Image: Brooks Britt with bones
Brigham Young University Professor Brooks Britt holds fragments of dinosaur bones while a skeleton of Torvosaurus tanneri looms in the background. staff and news service reports
updated 10/13/2009 6:45:26 PM ET 2009-10-13T22:45:26

Paleontologists say analysis of a vast collection of broken dinosaur bones unearthed in southeast Utah indicates that they were trampled by other dinosaurs shortly after they died.

Brigham Young University scientists have spent years analyzing more than 4,000 bones from a quarry just west of Arches National Park.

They say the bone collection represents at least 67 individual dinosaurs from eight different species. The fact that there were dinosaurs of all different ages and sizes indicates a mass die-off. The cluster of bones was found near the shore of an ancient lake bed, suggesting that drought was the cause of death.

BYU professor Brooks Britt, lead author of a study appearing in the journal Palaeo, said that after the die-offs, other dinosaurs stomped through the carcasses as they passed through, snapping most of the bones at the site. Some were crushed multiple times.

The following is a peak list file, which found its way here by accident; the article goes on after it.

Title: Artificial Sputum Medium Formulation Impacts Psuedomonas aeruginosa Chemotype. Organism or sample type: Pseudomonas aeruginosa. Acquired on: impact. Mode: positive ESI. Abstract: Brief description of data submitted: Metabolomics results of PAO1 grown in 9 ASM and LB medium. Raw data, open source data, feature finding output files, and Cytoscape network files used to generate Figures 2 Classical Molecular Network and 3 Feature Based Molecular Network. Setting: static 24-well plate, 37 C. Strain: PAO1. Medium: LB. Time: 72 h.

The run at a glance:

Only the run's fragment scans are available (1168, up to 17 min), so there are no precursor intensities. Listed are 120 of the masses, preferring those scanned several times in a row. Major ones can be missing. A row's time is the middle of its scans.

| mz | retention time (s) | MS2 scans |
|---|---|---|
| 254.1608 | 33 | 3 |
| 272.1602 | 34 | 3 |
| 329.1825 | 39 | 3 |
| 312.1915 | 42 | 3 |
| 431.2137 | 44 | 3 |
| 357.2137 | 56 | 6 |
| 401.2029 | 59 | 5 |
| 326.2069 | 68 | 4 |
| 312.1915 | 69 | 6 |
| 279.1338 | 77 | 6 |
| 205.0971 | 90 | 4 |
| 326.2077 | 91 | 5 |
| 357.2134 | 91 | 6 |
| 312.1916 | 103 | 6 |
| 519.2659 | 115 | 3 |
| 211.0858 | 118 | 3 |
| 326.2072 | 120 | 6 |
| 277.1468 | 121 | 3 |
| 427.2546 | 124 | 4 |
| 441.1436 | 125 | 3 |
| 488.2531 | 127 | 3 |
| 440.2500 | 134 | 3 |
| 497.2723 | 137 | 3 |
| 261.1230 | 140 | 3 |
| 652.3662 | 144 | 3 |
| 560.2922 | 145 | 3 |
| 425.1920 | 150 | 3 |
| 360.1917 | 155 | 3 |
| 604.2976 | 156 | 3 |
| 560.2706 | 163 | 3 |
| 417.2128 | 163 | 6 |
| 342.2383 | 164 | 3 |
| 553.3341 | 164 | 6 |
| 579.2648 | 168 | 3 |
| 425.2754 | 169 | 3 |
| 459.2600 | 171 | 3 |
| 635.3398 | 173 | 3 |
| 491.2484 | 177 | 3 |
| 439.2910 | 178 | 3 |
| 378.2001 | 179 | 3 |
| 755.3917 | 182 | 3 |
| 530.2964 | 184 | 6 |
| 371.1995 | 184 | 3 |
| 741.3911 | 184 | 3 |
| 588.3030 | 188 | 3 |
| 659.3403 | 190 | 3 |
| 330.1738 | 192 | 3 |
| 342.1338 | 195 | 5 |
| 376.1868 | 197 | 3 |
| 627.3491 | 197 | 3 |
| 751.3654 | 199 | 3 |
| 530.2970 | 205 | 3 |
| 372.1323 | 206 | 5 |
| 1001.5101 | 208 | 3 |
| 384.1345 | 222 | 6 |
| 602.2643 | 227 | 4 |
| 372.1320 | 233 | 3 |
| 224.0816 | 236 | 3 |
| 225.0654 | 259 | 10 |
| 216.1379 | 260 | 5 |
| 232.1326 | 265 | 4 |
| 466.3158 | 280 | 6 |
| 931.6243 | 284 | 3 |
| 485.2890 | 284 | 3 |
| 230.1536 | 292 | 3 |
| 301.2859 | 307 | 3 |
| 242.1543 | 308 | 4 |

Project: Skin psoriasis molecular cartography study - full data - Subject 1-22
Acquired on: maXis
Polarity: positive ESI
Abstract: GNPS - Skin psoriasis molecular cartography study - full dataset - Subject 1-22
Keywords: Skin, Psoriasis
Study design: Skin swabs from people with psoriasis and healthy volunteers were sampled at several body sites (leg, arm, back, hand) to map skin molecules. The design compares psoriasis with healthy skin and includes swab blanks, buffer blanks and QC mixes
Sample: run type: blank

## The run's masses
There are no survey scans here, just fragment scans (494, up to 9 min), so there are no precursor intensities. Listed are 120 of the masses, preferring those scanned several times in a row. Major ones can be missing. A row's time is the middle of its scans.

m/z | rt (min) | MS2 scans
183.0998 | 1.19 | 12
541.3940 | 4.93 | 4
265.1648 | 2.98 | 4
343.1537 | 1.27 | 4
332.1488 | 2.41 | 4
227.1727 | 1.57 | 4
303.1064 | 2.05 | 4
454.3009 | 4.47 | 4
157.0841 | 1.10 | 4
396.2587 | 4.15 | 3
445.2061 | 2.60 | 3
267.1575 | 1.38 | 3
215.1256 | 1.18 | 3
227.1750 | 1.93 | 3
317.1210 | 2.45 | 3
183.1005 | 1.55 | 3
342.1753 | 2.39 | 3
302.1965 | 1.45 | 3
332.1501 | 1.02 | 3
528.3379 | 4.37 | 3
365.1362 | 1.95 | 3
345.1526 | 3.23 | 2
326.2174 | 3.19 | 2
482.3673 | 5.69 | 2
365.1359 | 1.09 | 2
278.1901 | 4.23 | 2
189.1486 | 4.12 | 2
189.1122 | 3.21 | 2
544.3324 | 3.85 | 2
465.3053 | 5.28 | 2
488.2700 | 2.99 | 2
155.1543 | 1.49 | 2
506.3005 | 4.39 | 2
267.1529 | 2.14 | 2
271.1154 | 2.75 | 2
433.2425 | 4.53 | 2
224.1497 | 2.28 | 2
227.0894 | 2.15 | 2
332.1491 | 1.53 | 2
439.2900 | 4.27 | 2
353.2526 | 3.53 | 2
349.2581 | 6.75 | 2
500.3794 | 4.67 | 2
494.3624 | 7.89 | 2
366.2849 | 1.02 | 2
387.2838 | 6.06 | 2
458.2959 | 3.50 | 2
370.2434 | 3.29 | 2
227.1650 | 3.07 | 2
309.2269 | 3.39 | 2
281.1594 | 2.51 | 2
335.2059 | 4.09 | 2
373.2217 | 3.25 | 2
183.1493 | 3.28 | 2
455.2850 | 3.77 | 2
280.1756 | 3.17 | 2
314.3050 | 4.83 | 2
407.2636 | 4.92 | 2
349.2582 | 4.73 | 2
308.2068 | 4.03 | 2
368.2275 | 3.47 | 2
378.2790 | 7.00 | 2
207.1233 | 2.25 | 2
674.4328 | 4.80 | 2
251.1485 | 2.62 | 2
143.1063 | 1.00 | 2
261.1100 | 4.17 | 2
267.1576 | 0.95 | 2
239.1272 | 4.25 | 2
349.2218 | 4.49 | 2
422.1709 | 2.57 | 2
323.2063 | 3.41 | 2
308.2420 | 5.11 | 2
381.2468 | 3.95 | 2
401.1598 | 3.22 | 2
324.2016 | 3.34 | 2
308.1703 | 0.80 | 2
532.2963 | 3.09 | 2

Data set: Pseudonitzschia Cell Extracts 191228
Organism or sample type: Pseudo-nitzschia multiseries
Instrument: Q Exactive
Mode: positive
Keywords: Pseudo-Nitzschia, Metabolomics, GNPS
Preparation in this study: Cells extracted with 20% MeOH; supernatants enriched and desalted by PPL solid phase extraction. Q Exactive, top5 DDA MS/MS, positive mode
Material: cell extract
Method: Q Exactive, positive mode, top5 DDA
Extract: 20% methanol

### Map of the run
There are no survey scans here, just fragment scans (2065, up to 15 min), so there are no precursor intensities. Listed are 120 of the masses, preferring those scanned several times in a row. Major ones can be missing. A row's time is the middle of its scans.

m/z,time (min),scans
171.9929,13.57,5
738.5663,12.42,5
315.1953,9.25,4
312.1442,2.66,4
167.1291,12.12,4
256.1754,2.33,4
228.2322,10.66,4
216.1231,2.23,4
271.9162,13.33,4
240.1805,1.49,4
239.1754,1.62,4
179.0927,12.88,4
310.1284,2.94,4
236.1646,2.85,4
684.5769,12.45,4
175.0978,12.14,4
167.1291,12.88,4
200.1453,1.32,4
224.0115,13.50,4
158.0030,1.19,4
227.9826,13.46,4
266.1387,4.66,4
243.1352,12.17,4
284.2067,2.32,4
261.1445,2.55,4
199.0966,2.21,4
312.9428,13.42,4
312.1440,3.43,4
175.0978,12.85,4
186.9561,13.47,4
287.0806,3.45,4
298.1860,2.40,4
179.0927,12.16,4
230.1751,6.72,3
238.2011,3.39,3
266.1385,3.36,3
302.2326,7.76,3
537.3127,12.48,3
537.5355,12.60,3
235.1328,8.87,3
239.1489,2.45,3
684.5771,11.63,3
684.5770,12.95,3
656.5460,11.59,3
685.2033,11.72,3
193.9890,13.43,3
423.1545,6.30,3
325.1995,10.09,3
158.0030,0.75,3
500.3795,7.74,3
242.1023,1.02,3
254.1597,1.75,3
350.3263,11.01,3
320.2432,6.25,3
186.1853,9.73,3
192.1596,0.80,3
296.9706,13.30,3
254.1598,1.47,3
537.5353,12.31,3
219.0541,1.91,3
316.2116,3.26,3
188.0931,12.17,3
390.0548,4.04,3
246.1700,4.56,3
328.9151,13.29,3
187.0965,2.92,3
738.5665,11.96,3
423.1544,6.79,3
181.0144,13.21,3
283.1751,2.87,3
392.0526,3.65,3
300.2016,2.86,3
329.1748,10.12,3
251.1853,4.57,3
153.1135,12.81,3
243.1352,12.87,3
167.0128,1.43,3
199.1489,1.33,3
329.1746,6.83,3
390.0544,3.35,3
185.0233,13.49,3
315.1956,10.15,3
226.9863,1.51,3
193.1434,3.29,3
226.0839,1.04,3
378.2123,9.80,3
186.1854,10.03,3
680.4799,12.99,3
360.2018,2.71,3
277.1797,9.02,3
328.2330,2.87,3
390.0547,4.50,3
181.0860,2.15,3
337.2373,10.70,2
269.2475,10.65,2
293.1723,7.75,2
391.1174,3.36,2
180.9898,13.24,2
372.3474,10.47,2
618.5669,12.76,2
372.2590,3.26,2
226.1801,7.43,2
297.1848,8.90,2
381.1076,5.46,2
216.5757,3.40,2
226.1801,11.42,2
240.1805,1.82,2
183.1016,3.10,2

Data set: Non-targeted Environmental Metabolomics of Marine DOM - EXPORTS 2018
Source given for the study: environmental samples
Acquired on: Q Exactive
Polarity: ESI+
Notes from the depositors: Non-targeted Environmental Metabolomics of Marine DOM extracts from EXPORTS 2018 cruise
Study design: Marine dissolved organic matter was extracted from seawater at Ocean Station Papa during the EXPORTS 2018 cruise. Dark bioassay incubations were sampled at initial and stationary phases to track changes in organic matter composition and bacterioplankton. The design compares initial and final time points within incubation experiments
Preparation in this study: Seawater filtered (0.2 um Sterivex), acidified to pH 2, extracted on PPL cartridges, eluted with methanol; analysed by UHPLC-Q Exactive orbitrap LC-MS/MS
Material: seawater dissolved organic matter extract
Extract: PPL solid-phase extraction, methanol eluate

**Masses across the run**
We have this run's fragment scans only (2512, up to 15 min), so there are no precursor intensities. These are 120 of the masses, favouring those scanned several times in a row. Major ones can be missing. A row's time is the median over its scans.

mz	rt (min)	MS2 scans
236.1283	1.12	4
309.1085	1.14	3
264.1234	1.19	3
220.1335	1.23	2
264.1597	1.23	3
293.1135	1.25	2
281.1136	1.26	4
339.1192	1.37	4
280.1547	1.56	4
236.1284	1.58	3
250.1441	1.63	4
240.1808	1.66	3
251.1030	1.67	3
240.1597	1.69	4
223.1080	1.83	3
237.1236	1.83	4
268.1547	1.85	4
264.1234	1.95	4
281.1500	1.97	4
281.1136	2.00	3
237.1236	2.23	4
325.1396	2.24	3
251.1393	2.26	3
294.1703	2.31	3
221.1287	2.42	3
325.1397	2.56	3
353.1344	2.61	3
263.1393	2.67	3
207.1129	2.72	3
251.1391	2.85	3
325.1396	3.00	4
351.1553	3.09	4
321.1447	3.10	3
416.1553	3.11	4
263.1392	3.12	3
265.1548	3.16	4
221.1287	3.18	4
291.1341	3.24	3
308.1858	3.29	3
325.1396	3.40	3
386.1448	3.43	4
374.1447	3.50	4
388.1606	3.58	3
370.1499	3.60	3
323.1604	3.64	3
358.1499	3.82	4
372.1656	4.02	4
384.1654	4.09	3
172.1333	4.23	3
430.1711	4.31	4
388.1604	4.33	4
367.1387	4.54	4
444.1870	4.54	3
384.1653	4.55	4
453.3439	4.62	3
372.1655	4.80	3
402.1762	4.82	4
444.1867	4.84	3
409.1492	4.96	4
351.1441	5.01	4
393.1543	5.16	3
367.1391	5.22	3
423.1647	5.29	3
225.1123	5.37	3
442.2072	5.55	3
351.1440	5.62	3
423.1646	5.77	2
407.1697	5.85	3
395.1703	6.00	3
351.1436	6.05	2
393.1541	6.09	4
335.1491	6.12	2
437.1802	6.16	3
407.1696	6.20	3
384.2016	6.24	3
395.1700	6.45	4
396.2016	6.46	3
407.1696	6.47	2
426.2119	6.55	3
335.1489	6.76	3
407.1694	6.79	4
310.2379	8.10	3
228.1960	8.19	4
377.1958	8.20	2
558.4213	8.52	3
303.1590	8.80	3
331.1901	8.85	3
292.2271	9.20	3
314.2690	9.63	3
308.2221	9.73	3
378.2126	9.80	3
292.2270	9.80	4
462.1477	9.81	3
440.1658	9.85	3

The tipoff to the trampling was the fact that most of the bones sustained angled "greenstick" fractures, which typically occur in fresh bones.

"Some of these bones were almost 5 feet long, and they are green, and you really have to work hard to shatter bone that's still green," Britt said in a BYU news release. "That means the big boys were stepping on those things. Those would have been audible, big snaps."

Britt and his colleagues surmised that the "big boys" in this case were probably huge, plant-eating sauropods and iguanodontids that lived more than 100 million years ago during the Early Cretaceous Period.

The bones are now housed at BYU's Earth Science Museum.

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